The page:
5.12kW Solar Refresh Project on My Garage Roof

4 August 2022

We decided to DIY refresh the old system! My brother Mike and I did most of the work in one day, including all the hard labor of removing the old panels, cleaning the roof, and installing the new panels.

But first an update on the old system. As part of the new project I replaced the inverter with a 5kW SMA first, still hooked up to the old panels. The new inverter has 3 MPPTs (the old one had only one), plus wifi monitoring, and this revealed a discrepancy. It turns out that one of the old SHARP panels had failed and was in bypass. The other 17 panels were fine. Since the old inverter had only one MPPT, though, this meant that both strings were running non-optimally. The new inverter, now running the two strings independently, instantly added another 100W or so in peak production.

The new project replaces the 2 x 9 x 165W SHARP panels with 2 x 8 x 320W Renogy panels. Since we are DIYing it and using the same rails, the total cost wound up being around $8K or around $1.56/kW, including the new ($2K) inverter. Total nameplate capacity is 5120W. As of the switch-over in August, the old system was producing around 16kWh/day and the new one 32kWh/day.

So almost double the production in essentially the same roof area. The Renogy panels were chosen as a trade-off between cost and wanting to fit them in the same space using the same rails. In actual area, including spacing, the old system was (32.52 + 0.5) x (62.1 + 0.5) x 18 panels equals 37207 in^2 and the new one is (39.5 + 0.5) x (65.6 + 0.5) x 16 panels equals 42304 in^2.

I decided to stick with a string inverter. We are using the latest 5kW SMA inverter with three MPPTs and wifi/portal access. Generally speaking, microinverters or optimizers just don't make any sense unless there is a lot of variable shading... which there is not in this particular location. Its a lot of expense for very little (or no) gain, and it is usually better to simply spend that money on adding more panels even when some shading may occur.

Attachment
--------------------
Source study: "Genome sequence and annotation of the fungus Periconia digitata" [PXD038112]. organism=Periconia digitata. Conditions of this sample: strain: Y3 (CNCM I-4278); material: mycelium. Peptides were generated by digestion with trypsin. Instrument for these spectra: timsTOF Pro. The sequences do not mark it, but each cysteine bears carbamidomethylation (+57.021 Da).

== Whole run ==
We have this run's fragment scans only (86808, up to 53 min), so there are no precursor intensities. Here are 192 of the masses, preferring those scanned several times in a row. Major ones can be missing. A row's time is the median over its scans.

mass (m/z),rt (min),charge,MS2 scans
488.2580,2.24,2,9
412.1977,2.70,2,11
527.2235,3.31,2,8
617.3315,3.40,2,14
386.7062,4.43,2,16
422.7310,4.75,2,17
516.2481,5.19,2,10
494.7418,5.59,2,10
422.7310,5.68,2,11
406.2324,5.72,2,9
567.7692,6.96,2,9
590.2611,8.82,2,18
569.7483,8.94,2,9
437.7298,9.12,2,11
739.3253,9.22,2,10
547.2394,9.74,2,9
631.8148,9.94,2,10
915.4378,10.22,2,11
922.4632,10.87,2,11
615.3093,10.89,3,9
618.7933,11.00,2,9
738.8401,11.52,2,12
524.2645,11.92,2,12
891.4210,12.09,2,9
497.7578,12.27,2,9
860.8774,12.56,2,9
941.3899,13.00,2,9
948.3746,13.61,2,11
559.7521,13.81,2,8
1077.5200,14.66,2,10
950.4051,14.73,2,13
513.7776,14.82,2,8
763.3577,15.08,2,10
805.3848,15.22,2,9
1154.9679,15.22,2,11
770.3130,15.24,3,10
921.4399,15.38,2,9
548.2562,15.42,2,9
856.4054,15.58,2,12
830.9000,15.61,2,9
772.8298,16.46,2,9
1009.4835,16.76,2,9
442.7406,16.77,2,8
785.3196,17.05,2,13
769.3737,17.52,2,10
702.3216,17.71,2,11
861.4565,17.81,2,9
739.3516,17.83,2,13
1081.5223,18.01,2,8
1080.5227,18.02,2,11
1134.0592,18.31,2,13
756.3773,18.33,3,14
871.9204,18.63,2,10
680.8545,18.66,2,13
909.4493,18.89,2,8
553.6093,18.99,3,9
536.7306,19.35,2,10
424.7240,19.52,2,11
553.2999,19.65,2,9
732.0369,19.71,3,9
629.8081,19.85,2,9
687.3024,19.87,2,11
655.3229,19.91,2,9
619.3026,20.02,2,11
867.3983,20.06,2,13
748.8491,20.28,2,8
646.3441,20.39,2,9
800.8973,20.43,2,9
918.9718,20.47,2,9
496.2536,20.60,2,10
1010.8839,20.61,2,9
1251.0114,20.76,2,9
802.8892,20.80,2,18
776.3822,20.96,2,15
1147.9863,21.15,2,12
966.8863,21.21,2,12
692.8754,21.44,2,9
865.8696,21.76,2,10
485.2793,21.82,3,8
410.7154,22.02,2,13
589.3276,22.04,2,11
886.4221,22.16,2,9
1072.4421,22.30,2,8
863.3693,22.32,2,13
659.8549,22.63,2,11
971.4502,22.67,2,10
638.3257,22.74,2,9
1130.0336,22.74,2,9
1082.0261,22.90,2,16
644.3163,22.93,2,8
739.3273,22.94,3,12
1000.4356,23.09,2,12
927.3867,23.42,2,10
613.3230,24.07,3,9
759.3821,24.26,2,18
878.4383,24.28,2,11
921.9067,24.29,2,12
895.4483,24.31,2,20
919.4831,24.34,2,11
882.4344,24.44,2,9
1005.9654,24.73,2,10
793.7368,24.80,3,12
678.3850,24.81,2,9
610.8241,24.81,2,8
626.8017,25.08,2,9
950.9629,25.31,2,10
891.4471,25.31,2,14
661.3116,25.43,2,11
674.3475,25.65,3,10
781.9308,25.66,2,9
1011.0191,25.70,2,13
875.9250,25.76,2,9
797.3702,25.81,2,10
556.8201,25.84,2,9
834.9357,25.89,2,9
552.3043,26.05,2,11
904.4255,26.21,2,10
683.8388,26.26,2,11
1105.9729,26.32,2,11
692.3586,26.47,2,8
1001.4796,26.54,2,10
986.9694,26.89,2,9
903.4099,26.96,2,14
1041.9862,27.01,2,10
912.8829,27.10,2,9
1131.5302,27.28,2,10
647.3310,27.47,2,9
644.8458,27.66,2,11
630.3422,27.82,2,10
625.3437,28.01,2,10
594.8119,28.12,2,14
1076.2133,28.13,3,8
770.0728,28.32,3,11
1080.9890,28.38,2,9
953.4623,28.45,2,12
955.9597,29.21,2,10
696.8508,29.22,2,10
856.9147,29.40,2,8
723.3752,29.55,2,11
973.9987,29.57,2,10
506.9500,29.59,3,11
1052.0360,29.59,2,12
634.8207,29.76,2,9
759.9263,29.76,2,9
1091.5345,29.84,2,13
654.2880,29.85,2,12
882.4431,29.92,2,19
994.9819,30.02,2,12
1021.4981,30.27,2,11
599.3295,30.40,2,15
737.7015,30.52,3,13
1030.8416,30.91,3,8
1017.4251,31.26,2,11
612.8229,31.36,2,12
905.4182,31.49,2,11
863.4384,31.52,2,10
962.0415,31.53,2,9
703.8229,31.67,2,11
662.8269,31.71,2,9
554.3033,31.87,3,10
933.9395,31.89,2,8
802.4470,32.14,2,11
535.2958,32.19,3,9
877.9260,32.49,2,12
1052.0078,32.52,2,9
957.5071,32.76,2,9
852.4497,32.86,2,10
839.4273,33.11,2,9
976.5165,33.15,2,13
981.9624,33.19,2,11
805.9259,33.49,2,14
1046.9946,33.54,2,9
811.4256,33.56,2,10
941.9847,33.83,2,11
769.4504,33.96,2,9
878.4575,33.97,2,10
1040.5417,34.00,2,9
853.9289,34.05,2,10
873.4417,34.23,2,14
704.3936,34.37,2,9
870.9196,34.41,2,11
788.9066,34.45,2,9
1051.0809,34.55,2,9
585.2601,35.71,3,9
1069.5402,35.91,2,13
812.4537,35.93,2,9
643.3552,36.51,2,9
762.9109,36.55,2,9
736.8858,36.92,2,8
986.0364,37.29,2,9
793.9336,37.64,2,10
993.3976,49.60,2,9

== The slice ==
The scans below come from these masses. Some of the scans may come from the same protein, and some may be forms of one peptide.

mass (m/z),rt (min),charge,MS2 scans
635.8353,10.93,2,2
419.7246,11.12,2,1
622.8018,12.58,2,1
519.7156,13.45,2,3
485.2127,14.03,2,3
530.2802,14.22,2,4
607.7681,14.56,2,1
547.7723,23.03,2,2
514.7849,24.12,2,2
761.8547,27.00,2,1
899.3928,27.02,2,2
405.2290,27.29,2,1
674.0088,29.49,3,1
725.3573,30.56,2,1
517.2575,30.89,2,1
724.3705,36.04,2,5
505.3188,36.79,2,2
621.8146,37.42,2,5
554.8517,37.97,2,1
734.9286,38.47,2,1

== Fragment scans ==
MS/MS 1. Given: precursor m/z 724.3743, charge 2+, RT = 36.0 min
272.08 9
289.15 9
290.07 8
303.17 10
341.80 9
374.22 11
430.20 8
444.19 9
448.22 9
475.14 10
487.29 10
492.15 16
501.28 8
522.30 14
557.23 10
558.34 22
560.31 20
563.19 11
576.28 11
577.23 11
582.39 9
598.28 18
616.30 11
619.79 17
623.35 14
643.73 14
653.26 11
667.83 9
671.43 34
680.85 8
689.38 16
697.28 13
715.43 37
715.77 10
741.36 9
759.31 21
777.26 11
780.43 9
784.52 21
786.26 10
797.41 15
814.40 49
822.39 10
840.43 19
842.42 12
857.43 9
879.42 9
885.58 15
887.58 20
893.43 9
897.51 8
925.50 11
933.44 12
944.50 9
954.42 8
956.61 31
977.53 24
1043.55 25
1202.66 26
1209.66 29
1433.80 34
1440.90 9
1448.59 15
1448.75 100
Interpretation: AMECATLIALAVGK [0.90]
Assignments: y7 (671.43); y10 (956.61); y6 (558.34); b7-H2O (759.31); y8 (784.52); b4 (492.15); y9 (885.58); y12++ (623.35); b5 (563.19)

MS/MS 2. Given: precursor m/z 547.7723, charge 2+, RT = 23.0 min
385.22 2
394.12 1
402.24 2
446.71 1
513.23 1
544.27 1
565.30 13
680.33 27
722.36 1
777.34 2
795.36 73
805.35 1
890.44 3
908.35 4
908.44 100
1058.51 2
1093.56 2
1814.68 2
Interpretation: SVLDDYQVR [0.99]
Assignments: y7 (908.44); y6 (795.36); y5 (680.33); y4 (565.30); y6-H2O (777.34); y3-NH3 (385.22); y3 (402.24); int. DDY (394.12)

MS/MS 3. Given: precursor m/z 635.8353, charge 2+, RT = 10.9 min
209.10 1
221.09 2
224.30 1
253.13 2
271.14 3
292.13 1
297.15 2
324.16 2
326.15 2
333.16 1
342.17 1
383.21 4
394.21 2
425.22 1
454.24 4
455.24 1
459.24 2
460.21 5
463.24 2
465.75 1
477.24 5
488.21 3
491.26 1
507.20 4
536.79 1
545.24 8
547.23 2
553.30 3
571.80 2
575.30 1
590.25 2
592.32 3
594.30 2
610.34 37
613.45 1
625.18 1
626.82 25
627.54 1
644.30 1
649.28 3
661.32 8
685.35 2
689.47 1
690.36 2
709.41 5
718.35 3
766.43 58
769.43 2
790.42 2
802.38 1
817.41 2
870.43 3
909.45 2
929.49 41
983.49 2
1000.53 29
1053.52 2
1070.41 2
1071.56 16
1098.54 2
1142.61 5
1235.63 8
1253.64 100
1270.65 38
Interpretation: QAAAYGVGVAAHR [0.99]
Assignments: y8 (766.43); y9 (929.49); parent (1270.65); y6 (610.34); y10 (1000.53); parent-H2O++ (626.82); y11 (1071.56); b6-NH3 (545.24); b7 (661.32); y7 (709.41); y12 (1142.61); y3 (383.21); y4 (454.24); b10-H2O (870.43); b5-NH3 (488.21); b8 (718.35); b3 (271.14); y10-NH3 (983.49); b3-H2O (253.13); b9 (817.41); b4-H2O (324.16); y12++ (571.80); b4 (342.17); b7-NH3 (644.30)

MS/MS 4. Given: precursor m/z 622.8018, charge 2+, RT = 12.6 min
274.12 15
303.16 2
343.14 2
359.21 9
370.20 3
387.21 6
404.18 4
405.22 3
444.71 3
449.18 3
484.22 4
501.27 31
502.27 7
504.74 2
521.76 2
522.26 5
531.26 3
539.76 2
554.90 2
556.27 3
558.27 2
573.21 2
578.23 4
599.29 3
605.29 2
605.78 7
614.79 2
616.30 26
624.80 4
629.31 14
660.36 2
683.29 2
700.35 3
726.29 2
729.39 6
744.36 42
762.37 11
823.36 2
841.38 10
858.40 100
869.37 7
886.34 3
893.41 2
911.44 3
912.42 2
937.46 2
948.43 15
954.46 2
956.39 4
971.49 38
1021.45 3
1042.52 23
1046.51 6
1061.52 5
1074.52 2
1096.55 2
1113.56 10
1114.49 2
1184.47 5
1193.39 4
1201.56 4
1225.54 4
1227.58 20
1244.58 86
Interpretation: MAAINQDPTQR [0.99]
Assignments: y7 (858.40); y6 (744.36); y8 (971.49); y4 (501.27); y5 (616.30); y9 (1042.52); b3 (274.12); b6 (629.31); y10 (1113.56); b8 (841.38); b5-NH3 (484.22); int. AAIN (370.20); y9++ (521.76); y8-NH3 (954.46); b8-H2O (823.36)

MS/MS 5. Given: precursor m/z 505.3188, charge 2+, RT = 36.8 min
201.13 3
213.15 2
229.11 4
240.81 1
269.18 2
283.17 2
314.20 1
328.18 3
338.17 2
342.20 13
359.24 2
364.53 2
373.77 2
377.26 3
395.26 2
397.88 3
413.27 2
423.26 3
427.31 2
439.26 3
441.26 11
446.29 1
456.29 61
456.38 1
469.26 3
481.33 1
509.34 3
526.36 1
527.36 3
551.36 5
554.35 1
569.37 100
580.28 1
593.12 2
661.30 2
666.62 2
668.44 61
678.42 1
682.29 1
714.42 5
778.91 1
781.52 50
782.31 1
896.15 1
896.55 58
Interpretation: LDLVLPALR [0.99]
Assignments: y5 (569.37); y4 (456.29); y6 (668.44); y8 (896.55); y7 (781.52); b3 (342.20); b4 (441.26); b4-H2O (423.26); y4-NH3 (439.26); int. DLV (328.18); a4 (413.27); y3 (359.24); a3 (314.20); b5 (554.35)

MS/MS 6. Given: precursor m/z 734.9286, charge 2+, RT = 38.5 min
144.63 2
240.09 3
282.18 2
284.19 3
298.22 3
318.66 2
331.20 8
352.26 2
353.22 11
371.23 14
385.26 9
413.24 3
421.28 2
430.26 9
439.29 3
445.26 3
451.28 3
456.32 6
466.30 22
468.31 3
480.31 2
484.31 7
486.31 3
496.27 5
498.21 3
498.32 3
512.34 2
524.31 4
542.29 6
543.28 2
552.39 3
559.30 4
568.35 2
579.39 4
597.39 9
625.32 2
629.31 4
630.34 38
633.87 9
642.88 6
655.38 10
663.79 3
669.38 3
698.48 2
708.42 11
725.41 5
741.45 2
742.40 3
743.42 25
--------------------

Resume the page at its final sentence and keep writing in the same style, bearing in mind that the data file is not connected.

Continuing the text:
In the original project way back in 2003 I asked the installers to intentionally over-size the wiring, so we were able to reuse the existing 10-gauge copper wire runs without modification. The new system pushes 10A per string on the DC side and 20A on the AC-side, about double what the old system was pushing. For power-carrying the 10-gauge is perfect for the long DC runs. The AC run is only 6 feet long so it works there as well. All with minimal losses.

The SHARP panels were a premium brand 20 years ago. They were 14% efficient and had good (for 20 years ago) indirect light gathering capabilities. The new panels are 21% efficient and have significantly better off-light and low-light capabilities. The grand result is about double the production. I don't have full-year data yet but we were getting 32kWh/day in early August so my expectation is around 25kWh/day in Winter to 36kWh/day at the solar peak in June. Even cloudy days in August are clocking in excess of 20kWh/day. So this is looking to be a great upgrade!

Renogy 320W panels on pallet Pile of old 165W SHARP panels
Old panels taken off - dirty roof
Begin installing the new panels (Compressed air cleaned the roof up nicely)
Cargo-pants butt-shot
Grounding Strap Installation
2 lugs per panel / 4 on the corner panels